Relative frequency and predictors of episiotomy in Ogbomoso, Nigeria

  • Barnabas T Alayande
  • Isaac Olusayo Amole
  • David Akin


Episiotomy is the commonest obstetric surgical operation performed to increase the diameter of the vulval outlet during the last part of the second stage of labour in order to facilitate vaginal delivery. The rate of episiotomy is on the decline in developed countries but still remains high in developing countries. The objectives of this study are to determine the rate and risk factors for episiotomies at the Baptist Medical Centre, Ogbomoso, Nigeria. This retrospective study extracted information on age, occupation, parity, type of vaginal delivery, birth weight of the newborn, and episiotomy status from the case notes of 280 patients and analysed it using the Statistical Package for Social Sciences version 13. The episiotomy rate was 34.3% in the present study. The rate of episiotomy decreased with parity, with the nulliparous having the highest rate (62.2%). The rate was higher among those who had assisted delivery (80.0%) than spontaneous vertex delivery. The episiotomy rate at this centre is high (34.3%) in comparison to the recommended 10% by the World Health Organization. Nulliparity and assisted vaginal delivery appear to be the risk factors for episiotomy in this centre.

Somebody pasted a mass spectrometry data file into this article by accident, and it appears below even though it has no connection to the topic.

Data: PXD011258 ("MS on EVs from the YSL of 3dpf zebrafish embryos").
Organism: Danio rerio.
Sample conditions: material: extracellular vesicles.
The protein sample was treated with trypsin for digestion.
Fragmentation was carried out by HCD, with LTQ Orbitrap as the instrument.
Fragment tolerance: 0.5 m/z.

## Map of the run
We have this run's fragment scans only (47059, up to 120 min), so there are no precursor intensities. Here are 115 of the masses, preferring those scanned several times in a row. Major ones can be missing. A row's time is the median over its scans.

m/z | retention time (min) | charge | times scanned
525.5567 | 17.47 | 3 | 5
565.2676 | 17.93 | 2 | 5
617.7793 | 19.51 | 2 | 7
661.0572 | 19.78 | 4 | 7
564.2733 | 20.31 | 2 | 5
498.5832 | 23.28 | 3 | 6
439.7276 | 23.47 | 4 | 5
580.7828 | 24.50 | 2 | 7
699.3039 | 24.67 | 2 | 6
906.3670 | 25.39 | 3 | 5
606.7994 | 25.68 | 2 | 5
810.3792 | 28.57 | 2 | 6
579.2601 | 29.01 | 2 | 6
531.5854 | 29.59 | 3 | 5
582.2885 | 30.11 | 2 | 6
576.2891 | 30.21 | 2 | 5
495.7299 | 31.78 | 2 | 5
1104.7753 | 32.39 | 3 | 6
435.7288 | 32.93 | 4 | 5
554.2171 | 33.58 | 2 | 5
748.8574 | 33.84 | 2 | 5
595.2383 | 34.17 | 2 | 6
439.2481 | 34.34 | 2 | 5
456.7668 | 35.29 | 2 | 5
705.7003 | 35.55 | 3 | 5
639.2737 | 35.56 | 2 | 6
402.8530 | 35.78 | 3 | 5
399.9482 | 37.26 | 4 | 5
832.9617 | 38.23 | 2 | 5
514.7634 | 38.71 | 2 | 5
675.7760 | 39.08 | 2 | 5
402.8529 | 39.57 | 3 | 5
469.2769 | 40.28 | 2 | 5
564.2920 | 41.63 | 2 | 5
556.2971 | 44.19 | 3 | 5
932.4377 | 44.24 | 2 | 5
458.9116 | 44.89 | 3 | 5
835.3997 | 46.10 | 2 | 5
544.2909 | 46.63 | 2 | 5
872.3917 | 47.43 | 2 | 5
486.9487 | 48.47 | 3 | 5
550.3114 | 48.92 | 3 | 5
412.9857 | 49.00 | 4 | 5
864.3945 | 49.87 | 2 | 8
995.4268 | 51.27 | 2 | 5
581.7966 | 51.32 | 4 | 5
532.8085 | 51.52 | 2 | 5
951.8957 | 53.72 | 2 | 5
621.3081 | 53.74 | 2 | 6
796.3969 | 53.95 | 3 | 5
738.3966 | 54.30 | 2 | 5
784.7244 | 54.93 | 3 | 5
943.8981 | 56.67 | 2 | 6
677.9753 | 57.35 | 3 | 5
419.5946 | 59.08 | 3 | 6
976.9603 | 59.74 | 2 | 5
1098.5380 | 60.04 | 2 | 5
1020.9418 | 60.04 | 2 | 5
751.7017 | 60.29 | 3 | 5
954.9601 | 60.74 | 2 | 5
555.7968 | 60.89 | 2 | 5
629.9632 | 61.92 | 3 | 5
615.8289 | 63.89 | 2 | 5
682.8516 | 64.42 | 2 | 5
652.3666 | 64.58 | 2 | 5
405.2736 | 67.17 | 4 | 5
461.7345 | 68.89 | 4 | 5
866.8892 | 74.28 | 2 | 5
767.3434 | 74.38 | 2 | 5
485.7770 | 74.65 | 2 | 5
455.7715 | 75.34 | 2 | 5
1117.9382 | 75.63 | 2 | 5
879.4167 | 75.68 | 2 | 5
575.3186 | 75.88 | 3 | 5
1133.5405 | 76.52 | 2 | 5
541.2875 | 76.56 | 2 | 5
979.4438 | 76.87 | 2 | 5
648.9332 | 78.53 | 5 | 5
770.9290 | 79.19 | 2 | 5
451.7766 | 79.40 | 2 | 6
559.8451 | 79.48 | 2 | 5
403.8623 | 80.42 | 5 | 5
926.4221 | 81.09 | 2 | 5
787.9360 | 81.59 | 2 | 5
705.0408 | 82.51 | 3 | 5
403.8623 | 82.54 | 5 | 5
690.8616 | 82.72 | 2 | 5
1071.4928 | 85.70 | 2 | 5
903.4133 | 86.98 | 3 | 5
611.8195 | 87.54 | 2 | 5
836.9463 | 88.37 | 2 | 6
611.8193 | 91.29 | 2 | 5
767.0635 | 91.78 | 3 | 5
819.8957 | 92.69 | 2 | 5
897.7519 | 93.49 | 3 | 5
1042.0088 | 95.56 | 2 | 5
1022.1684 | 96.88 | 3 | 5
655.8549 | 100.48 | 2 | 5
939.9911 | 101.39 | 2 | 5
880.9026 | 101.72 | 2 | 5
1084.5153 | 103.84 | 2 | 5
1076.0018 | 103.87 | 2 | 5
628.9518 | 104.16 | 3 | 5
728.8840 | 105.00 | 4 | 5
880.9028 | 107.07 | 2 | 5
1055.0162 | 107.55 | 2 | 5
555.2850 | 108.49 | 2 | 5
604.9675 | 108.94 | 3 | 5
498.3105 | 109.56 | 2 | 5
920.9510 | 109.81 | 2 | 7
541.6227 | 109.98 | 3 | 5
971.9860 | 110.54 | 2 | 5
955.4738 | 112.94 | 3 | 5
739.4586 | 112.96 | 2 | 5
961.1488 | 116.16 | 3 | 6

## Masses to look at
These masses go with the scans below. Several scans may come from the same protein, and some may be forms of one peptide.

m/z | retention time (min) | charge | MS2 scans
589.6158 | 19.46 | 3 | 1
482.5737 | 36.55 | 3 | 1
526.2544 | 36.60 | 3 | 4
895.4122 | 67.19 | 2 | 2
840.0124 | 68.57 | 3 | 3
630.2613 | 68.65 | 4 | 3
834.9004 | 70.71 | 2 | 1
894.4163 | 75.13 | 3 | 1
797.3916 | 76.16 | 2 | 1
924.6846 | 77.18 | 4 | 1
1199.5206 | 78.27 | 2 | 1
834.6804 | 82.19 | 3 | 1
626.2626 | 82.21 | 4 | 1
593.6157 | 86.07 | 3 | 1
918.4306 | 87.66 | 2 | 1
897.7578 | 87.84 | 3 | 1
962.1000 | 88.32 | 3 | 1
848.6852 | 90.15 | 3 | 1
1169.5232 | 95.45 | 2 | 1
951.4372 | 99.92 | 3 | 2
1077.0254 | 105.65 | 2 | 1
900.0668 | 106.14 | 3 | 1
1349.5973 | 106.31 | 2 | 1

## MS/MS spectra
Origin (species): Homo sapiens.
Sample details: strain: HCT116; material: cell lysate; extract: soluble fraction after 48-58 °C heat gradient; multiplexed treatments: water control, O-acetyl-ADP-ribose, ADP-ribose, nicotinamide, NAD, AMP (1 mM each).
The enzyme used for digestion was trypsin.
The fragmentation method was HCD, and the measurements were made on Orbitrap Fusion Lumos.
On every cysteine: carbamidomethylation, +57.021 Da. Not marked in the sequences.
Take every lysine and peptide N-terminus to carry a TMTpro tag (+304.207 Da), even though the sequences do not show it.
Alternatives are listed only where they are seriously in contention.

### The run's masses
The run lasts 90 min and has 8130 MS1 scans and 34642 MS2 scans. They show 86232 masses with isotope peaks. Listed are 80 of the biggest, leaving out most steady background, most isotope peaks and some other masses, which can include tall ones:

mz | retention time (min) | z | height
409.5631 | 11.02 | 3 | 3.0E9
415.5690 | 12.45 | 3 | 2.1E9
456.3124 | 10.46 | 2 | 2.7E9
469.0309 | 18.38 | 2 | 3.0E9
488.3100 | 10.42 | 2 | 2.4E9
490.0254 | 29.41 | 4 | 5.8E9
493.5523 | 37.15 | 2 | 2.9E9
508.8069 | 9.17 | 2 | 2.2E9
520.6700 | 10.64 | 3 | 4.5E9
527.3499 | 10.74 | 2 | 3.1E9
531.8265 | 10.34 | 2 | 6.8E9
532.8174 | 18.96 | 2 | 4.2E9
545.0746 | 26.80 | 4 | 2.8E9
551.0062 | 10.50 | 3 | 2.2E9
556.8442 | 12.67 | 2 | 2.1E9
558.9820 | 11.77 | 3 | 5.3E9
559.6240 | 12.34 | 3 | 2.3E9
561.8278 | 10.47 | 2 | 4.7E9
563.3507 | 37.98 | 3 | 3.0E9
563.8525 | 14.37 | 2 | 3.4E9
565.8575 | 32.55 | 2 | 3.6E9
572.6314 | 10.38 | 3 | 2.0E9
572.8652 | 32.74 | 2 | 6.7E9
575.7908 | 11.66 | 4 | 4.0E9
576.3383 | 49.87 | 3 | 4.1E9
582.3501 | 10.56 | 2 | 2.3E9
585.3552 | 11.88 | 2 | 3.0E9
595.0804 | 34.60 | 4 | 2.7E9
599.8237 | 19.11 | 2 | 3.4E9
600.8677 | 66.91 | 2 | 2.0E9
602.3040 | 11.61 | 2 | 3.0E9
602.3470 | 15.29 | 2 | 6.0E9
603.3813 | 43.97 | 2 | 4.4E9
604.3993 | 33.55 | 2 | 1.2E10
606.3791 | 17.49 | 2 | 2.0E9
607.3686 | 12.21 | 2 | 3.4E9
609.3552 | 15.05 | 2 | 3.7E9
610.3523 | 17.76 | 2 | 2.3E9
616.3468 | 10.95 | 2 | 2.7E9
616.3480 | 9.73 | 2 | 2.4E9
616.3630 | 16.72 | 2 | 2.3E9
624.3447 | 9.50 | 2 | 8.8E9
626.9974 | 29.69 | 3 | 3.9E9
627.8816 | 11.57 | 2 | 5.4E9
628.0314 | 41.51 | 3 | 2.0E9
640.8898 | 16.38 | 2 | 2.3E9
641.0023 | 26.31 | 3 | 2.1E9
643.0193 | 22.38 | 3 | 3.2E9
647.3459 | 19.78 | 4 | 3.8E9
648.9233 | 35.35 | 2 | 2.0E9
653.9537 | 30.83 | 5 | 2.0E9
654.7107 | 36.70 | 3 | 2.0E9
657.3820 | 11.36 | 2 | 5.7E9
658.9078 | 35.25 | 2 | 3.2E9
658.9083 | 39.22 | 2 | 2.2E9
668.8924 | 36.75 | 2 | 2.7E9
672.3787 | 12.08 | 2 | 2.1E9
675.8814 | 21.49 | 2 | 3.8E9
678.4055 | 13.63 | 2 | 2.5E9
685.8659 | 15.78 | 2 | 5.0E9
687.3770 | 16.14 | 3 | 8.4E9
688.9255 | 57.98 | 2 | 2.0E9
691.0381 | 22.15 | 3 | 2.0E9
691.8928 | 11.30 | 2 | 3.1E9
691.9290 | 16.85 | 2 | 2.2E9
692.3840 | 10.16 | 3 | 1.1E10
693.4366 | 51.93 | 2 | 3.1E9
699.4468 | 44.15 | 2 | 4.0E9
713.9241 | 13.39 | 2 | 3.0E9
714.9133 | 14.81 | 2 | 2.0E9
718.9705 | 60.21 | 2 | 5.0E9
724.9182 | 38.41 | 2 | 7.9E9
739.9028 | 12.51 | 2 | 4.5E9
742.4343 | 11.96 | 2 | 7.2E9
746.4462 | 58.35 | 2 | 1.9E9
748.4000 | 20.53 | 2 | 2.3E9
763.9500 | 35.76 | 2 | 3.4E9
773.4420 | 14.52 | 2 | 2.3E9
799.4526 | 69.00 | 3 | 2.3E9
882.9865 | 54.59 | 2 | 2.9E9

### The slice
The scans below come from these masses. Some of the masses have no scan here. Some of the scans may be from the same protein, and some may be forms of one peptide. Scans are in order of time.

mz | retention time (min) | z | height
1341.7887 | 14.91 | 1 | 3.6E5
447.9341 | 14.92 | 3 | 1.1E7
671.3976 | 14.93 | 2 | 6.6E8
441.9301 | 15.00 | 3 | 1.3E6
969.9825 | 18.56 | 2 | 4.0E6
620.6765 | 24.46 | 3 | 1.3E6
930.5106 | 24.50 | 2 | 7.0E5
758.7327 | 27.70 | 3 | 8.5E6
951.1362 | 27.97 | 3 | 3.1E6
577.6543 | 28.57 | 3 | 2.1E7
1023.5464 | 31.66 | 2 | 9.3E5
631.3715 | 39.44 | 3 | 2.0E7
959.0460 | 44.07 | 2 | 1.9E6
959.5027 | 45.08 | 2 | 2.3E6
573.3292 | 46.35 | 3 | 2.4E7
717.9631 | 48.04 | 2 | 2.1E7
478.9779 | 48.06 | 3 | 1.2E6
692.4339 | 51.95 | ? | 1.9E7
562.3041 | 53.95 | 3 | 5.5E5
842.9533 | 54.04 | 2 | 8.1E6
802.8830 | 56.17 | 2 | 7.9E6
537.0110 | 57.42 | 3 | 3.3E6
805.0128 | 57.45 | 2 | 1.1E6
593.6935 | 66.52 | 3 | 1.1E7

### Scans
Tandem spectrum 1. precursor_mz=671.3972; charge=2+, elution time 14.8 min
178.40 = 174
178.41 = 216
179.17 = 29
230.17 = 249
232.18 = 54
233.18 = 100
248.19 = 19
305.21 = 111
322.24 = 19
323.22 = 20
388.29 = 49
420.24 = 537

Keywords: Episiotomy; Nulliparity; Assisted vaginal delivery; Ogbomoso; Nigeria

Internet Journal of Medical Update 2012 July;7(2):41-44

Author Biographies

Barnabas T Alayande
Out Patient Department, Oasis Medical Centre, Jos, Nigeria
David Akin
Department of Family Medicine, Bowen University Teaching Hospital, Ogbomoso, Nigeria

Journal Identifiers

eISSN: 1694-0423